The University also participated in the first Campus Climate Survey in 2015, in which 12.9 percent of 5,212 student respondents indicated they had experienced at least one type of sexual assault, according to the Safe at UNC website.
“I think any data is always useful, now especially, to learn what the particular attitudes and experiences of our students always can help drive programming,” said Katie Nolan, associate director of Title IX Programs and Special Projects.
Nolan said many of the questions are the same, which will help for comparing the results of the two surveys. She emphasized how important the results — which will be released in fall 2019 — are going to be in improving the programs Carolina has.
One of these programs is HAVEN, a collaboration between the Equal Opportunity & Compliance Office, the Carolina Women’s Center, the Office of the Dean of Students and Student Wellness.
"It provides students, faculty, staff and postdoctoral fellows with tools to be an ally to someone who has experienced sexual or interpersonal (relationship) violence or stalking. Programs like HAVEN help raise awareness throughout the University community about resources, reporting, appropriate care and support options available to students at Carolina,” UNC’s Title IX Compliance Coordinator Adrienne Allison wrote in an email to the DTH.
Allison said she wasn’t sure how the results might impact the program, but she, like Nolan, is very willing to use research to improve the project.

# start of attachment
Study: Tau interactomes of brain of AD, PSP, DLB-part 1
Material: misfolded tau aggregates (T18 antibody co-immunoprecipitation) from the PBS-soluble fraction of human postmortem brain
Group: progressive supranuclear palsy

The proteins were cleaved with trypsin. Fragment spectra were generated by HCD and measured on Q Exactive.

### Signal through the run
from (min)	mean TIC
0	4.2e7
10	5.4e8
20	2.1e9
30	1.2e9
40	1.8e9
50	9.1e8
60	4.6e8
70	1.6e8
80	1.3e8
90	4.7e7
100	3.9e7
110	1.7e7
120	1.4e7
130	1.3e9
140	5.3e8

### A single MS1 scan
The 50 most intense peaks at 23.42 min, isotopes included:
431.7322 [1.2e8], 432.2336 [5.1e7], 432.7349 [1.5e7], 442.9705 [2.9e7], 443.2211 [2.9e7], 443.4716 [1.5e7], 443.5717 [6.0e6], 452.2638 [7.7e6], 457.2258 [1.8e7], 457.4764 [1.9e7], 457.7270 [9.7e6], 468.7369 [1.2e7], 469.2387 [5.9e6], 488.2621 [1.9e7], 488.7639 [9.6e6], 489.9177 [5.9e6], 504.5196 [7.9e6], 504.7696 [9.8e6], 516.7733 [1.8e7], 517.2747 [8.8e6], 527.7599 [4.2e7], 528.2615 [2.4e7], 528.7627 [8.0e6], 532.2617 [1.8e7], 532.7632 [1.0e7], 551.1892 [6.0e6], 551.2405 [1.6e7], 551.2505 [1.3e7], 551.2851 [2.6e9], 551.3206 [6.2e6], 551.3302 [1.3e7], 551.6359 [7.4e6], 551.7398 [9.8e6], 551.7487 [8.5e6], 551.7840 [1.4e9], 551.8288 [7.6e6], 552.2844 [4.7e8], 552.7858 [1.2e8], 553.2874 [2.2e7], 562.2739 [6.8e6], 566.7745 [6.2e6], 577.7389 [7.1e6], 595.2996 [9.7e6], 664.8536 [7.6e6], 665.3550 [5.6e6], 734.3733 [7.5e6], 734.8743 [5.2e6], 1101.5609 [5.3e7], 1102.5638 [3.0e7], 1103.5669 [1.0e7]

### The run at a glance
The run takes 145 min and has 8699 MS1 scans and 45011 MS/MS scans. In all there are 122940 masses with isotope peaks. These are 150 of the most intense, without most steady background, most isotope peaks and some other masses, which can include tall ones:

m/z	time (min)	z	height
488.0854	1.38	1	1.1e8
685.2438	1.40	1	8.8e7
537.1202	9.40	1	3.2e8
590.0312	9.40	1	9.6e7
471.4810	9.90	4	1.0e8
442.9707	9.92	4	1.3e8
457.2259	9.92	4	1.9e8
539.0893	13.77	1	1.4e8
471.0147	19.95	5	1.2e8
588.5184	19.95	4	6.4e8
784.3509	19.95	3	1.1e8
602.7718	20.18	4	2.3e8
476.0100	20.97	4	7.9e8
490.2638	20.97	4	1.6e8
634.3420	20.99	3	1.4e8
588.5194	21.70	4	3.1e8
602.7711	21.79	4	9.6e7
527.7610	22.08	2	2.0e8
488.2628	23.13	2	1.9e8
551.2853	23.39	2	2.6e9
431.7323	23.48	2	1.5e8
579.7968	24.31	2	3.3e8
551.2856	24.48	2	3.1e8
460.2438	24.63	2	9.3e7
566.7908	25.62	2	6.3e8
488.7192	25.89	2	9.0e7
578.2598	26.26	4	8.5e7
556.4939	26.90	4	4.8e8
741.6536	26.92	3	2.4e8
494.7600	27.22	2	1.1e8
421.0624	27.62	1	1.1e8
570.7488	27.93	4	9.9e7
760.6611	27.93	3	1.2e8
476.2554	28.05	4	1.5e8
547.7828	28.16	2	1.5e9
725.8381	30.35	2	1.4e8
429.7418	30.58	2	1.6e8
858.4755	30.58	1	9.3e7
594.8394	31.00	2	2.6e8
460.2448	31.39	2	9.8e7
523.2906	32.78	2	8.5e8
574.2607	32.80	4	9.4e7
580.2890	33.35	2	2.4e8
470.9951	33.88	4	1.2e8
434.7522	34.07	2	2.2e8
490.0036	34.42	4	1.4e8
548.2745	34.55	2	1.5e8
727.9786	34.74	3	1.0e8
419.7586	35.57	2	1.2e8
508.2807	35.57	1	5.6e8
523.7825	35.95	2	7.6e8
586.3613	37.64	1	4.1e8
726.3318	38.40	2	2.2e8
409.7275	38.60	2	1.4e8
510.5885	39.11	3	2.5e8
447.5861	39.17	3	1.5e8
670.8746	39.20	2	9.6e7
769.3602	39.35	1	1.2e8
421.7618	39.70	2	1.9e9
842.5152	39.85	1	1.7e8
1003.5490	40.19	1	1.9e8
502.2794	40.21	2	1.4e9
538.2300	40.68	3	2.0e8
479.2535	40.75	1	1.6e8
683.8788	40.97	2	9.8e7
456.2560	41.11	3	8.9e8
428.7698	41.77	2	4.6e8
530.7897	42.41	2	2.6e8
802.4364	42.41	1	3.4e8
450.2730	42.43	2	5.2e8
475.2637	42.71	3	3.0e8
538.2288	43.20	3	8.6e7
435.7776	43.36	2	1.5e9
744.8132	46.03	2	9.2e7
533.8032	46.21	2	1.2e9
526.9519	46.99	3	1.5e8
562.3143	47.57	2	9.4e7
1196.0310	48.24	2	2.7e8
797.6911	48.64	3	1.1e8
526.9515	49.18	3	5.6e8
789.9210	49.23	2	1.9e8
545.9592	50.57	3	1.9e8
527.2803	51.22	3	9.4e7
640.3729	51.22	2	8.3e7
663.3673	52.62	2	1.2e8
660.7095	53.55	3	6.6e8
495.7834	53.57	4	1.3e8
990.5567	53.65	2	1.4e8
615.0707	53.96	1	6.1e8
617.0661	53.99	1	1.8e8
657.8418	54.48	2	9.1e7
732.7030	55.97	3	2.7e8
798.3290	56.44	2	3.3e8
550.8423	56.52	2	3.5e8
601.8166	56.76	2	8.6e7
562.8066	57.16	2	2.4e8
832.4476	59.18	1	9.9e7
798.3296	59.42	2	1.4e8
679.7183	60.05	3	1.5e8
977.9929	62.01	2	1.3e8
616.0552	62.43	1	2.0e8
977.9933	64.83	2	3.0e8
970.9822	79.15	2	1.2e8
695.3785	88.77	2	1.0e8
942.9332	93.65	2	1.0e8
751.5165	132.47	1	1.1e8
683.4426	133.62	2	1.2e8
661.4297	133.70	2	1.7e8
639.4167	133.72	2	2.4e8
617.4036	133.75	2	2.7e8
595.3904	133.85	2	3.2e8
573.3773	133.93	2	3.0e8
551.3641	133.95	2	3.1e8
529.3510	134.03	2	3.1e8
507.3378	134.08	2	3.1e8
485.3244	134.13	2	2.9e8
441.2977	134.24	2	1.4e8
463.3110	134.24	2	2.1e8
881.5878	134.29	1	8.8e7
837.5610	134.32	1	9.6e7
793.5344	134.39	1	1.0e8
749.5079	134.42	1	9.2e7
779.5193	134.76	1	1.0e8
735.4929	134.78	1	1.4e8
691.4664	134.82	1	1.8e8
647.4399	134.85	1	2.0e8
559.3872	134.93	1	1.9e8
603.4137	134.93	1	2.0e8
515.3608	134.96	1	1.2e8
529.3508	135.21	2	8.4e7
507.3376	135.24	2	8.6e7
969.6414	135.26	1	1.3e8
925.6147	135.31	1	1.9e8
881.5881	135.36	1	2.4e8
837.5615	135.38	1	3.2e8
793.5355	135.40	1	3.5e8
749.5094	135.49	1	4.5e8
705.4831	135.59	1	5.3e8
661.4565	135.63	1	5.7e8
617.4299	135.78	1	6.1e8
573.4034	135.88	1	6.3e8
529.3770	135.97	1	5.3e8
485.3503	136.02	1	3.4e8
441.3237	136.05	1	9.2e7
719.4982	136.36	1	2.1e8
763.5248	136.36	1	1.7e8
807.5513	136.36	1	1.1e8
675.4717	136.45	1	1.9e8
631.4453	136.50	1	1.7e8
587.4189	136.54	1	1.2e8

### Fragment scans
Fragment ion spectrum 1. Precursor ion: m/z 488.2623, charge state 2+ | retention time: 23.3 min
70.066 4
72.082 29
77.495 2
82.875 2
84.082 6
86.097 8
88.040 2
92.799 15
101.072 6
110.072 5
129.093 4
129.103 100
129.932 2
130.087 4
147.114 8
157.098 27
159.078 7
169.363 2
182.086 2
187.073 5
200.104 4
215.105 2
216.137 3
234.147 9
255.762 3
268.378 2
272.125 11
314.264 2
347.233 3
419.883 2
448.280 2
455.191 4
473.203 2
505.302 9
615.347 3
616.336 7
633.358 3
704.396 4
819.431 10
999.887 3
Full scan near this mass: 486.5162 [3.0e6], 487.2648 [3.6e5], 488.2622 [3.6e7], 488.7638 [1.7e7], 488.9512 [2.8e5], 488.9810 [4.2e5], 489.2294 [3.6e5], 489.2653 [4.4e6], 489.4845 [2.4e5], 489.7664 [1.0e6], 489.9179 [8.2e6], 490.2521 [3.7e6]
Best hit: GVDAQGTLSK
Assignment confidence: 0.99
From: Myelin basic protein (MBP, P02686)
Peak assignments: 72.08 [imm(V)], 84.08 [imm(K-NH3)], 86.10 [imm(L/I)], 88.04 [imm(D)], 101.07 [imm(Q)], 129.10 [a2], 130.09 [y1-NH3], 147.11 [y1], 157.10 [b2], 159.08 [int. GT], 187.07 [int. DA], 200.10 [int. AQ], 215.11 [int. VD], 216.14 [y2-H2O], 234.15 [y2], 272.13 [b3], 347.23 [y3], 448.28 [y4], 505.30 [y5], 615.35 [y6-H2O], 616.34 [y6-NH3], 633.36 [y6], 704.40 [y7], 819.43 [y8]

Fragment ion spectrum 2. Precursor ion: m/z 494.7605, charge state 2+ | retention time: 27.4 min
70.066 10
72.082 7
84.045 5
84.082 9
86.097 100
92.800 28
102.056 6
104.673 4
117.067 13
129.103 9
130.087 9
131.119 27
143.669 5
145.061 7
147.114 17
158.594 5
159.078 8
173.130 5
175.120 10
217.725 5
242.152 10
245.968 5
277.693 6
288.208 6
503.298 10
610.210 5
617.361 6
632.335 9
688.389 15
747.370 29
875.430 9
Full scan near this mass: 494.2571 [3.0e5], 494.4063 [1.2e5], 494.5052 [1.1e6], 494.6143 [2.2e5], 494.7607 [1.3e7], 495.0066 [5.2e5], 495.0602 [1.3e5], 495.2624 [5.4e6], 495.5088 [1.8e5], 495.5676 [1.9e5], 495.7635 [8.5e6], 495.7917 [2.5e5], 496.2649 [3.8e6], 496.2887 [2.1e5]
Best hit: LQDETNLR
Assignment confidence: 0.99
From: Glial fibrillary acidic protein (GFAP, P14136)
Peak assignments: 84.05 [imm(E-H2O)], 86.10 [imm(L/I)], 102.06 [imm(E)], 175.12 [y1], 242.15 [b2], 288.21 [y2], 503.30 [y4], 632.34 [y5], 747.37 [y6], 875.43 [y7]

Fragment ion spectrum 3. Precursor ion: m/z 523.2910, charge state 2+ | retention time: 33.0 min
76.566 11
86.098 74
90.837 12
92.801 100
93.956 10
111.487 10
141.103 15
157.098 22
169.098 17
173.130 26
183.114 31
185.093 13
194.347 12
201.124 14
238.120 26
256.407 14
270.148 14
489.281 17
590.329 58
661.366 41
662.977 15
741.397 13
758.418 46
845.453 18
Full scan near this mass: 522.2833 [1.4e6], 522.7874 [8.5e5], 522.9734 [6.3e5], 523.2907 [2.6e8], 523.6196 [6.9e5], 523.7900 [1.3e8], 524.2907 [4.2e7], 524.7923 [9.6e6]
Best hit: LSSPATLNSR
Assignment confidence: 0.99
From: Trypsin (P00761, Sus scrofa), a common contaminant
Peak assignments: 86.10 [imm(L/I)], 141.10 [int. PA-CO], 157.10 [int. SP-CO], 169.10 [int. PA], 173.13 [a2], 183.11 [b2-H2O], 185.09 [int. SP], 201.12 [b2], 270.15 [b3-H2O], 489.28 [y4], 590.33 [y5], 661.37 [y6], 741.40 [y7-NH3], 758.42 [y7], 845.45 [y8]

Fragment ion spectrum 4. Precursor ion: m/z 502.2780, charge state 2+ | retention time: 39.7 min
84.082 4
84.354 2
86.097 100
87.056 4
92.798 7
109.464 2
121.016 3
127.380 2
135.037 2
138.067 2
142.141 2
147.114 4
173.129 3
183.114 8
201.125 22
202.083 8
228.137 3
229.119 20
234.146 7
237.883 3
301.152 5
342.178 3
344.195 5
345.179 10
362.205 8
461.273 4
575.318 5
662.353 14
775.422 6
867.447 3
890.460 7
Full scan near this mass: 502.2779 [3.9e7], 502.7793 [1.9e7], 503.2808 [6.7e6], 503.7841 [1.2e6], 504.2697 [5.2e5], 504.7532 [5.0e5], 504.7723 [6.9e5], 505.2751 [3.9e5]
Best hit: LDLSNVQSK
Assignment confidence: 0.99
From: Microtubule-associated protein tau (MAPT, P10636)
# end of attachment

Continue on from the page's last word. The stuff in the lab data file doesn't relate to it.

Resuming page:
“We are always looking at the needs of our campus as well as emerging research and data to help inform the effectiveness of our training programs,” Allison wrote.
Other programs at UNC that will benefit from the survey include One Act, Delta Advocates, Safe Zone and Education 101: First Year Thriving.
In addition to the questions that were on the 2015 survey, Nolan said there will be questions about bystander intervention, attitudes, social norms and reasons for students not reporting sexual assault.
“I think all of the universities agreed that we wanted to know more about that,” Nolan said.
The survey is optional and confidential, but students are encouraged to participate because of how helpful it will be to the University, Nolan said.
“I think that this is an important opportunity for students to be heard and for that information to be used by the administration to assess our existing programs on campus to see if they’re meeting the needs of the students,” Nolan said.
Nolan also pointed out that by participating, students will be contributing to increasing research nationally.
“It will allow UNC students to be part of a national conversation that’s going on right now," Nolan said. "All the data from UNC is going to be added to this national data that can give us not only data about our campus, but what’s going on nationally, and I think that’s really important."